Sunday, May 8, 2016

Blood Cries Chapter 34

Chapter 34
April 1980

Louella sat on a bench in the town square going over her notes. She liked this spot in the center of town, which was within walking distance of the courthouse, The Country Diner, where she could go for coffee, and the public library, though each was closed now that it was Sunday. In early April, it was still cool enough to be caught outside in long sleeves, but not so cold that she needed a jacket.

“This is a strange story,” she mumbled to herself as she flipped from a page of notes scribbled on a yellow legal pad to another separate pad, which contained the working outline of the book she was writing, tentatively titled, The Reverend.

She was still puzzling over how to connect the pieces when she became aware, by the rise of the wooden slats on the bench where she was sitting and the spread of tingles moving up her back and neck, that someone was sitting next to her. She turned her head up toward the main road, partially obscured by a hedge row, and saw out of her peripheral vision that it was a black man. Another bench lay unoccupied not ten feet away. There was no one else around.

“Louella Harper?”

Louella flinched at her the sound of her name. She had no excuse now not to look at him, so she turned both her eyes toward him and made her appraisal. He looked to be in his late-thirties, maybe early forties. He wore impenetrable black sunglasses and a navy blue turtle neck and white corduroy pants. He wore no hat and his afro stuck out three or four inches.

“The name’s Kevin,” the man said.

“I don’t know you,” Louella said, “I’m busy, and I’m a little tired of being accosted, so if you don’t mind skipping the pleasantries, I would prefer if you could go ahead and state your business. What is it you’re looking for exactly?”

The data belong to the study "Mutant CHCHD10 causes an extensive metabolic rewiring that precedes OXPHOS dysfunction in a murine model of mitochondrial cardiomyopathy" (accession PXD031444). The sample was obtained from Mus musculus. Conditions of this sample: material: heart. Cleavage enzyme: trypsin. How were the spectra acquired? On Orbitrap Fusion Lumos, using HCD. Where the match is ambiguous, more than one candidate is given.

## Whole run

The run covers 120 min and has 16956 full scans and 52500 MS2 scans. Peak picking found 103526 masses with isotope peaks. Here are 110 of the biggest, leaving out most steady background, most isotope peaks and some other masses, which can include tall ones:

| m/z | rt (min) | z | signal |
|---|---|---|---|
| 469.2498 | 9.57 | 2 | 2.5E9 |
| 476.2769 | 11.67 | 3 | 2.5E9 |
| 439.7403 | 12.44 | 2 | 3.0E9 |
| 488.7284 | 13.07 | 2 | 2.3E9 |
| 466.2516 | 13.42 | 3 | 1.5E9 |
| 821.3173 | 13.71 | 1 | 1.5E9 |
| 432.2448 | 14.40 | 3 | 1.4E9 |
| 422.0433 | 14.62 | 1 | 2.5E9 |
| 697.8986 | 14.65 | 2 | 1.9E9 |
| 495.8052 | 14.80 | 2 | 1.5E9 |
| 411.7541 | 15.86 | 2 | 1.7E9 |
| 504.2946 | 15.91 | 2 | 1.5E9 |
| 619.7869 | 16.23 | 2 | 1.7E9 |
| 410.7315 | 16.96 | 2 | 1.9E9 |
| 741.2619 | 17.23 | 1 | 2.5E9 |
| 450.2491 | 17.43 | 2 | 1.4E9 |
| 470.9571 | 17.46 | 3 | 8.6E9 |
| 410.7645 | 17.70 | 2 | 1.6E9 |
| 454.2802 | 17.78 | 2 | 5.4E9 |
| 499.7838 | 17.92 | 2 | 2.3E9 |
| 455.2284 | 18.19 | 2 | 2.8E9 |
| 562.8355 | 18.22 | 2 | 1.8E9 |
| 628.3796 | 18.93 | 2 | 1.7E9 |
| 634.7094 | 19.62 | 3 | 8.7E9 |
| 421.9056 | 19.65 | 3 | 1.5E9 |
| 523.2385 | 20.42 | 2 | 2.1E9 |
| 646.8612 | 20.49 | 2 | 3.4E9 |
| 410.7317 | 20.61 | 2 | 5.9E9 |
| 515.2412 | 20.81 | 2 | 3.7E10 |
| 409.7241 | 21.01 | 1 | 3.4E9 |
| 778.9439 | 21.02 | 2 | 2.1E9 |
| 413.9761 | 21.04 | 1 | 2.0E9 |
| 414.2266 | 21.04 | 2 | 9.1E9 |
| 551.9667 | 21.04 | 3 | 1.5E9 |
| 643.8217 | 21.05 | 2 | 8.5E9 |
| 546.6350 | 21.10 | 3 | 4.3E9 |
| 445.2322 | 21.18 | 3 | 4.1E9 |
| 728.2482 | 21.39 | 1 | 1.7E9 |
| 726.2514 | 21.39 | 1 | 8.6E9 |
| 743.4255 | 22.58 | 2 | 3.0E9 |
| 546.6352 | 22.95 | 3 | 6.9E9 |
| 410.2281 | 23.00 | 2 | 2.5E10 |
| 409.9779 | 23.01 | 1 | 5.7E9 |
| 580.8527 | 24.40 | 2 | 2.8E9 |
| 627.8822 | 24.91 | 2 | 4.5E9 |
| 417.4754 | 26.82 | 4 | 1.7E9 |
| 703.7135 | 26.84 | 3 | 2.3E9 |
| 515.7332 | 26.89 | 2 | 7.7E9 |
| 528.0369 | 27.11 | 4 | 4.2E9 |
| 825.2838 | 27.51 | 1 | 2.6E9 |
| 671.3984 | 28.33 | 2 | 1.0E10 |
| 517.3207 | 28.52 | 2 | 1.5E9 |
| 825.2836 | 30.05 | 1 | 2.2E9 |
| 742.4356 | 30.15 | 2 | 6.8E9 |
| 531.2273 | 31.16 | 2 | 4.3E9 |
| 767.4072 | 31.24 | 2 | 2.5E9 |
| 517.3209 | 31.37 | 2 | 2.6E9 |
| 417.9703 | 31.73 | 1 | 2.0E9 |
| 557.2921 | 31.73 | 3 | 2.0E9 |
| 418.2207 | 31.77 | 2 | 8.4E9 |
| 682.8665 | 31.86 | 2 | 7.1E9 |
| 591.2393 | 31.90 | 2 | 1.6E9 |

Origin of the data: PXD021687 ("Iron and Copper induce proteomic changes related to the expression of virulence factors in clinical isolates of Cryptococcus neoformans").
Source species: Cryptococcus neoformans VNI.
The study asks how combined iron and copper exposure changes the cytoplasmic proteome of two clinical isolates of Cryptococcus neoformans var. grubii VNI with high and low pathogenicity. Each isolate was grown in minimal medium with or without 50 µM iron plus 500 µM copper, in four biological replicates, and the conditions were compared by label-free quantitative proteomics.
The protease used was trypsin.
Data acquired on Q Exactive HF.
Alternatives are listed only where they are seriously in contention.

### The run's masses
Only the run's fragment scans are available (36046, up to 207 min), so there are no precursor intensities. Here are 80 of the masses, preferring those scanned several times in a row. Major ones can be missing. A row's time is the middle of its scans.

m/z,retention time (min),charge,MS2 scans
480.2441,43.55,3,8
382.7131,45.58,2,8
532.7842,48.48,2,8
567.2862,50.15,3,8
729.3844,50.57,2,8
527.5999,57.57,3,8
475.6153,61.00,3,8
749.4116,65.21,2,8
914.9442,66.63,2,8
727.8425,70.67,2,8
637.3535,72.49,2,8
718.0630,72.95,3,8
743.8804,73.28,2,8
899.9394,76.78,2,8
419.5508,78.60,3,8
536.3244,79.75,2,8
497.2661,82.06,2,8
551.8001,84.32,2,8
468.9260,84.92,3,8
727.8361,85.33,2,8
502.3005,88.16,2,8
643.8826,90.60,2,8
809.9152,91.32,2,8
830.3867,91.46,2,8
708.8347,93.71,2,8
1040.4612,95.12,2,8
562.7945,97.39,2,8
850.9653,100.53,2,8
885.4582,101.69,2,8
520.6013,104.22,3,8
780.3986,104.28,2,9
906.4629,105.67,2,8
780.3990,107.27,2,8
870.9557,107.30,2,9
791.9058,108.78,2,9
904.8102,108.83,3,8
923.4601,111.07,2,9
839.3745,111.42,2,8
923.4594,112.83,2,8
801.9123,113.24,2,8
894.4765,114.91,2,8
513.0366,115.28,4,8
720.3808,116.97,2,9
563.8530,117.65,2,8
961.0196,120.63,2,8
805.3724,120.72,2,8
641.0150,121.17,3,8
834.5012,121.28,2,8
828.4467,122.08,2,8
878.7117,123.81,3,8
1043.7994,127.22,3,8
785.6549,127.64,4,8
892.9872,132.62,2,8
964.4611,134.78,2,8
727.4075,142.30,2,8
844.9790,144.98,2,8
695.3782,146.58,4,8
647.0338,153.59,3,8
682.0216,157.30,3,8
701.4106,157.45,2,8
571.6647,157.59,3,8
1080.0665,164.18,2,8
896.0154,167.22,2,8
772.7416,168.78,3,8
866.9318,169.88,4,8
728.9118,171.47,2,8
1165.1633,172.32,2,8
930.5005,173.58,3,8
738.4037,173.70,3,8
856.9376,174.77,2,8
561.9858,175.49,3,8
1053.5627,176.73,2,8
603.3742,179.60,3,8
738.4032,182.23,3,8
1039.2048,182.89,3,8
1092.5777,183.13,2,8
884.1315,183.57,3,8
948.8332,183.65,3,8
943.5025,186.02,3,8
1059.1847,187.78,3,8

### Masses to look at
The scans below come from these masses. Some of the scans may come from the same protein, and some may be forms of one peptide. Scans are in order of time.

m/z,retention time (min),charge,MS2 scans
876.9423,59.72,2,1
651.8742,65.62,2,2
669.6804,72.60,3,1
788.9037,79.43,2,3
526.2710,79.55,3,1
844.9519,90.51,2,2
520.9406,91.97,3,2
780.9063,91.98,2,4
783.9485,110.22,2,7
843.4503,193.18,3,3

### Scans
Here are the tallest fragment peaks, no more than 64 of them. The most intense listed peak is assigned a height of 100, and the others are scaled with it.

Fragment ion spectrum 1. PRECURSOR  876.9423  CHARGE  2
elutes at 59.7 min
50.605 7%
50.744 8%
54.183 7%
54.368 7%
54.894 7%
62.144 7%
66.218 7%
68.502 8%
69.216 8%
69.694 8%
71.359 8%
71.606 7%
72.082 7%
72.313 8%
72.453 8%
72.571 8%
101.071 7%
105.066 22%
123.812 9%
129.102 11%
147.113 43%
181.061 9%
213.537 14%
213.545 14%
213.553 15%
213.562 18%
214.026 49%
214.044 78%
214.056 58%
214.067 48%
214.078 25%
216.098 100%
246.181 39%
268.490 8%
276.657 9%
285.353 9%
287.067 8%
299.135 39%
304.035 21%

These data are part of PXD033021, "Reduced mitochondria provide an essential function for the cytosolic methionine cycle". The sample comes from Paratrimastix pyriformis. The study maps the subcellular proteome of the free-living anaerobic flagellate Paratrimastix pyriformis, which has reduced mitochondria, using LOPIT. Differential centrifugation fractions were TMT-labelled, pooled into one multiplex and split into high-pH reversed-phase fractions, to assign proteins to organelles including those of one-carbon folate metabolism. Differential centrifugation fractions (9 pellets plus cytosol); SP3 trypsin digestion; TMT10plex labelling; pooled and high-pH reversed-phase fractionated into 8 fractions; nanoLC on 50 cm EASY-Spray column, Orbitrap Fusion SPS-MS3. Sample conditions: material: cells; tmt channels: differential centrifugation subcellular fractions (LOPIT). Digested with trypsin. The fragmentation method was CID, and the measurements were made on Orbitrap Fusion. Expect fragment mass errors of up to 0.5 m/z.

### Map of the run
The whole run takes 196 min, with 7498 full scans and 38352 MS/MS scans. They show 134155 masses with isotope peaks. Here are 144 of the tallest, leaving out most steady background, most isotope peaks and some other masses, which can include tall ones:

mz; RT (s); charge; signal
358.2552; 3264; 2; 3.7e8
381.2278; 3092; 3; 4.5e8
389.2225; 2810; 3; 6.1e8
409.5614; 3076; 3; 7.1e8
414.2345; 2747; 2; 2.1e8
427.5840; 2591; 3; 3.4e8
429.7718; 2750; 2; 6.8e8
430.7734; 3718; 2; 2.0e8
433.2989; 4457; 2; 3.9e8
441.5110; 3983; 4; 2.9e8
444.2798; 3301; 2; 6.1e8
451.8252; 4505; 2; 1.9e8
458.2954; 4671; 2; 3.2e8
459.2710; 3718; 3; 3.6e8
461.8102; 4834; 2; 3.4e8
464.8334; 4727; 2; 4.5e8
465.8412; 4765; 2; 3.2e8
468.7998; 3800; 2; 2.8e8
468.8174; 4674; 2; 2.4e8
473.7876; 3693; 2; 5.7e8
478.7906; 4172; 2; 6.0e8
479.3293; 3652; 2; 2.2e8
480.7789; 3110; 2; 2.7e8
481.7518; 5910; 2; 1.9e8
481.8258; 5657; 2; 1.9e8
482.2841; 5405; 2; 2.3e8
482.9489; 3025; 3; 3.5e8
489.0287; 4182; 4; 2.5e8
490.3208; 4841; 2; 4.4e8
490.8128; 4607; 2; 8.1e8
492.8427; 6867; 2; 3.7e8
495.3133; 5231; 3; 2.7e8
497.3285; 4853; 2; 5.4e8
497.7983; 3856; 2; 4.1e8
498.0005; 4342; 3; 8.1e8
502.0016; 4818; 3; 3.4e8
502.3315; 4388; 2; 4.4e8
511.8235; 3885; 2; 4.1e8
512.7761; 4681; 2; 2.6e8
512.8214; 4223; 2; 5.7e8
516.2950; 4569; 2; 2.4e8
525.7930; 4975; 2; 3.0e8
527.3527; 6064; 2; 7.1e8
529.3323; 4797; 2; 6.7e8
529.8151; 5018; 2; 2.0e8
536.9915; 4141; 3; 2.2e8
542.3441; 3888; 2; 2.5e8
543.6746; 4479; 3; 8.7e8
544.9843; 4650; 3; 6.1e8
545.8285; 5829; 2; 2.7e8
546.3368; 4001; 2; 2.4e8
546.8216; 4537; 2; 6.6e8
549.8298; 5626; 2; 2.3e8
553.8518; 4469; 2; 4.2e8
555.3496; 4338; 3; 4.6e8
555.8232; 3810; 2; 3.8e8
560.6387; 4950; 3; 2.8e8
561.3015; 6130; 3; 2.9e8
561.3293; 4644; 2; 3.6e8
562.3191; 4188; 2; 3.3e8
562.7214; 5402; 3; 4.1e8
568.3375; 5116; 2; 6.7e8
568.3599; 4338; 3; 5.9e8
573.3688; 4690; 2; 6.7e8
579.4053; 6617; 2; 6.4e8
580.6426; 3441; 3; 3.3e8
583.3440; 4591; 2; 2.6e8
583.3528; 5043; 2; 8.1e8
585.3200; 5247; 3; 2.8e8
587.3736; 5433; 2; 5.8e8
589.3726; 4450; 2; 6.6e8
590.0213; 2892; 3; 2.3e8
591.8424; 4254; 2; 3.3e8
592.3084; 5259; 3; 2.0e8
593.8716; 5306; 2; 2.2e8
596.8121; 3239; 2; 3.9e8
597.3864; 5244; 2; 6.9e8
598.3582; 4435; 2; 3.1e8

Kevin pulled his sunglasses down to the end of his nose and watched her for a moment, before pushing them back into position and looking in another direction.

“Absolution,” he said.

Louella watched him for a moment. She looked around, but the streets were deserted, with most folks attending one of the many protestant churches in the area.

“For what crime do you wish to be forgiven?”

“Crimes,” he corrected. “There’s been too many to name.”

Louella hugged her purse.

The man, Kevin, looked at her and shook her head. “I work for a man named Ernie Smith. You know him?”

“I believe I have had the misfortune of making his acquaintance. What about him?”

Ernie looked down the street. Louella turned and followed his gaze toward a man pushing a large broom down the sidewalk by the pharmacy.

“It’s just a street sweeper.”

“We can’t talk here. I’ll come to your motel tomorrow.” Kevin eased off of the bench and stood behind her.

“I don’t believe I’ve invited you.” Louella turned. “Where are you going?”

“You’ll want to hear what I have to say,” he said and quickly strolled off toward a back exit through a path through the hedges.

The next day, Louella spent the morning waiting in her room. It annoyed her that she had not been given a time frame of when she might expect this person, whom she barely knew, and she had doubts about his ability to provide any actionable information, but a little voice in the back of her head told her that this time, he was telling the truth. He hadn’t asked for any money, and that bit about absolution suggested she was dealing with a rare breed—an honest criminal. After a cup of coffee brewed in the room and a light breakfast of bread and jam, she spent the rest of the morning going over her notes.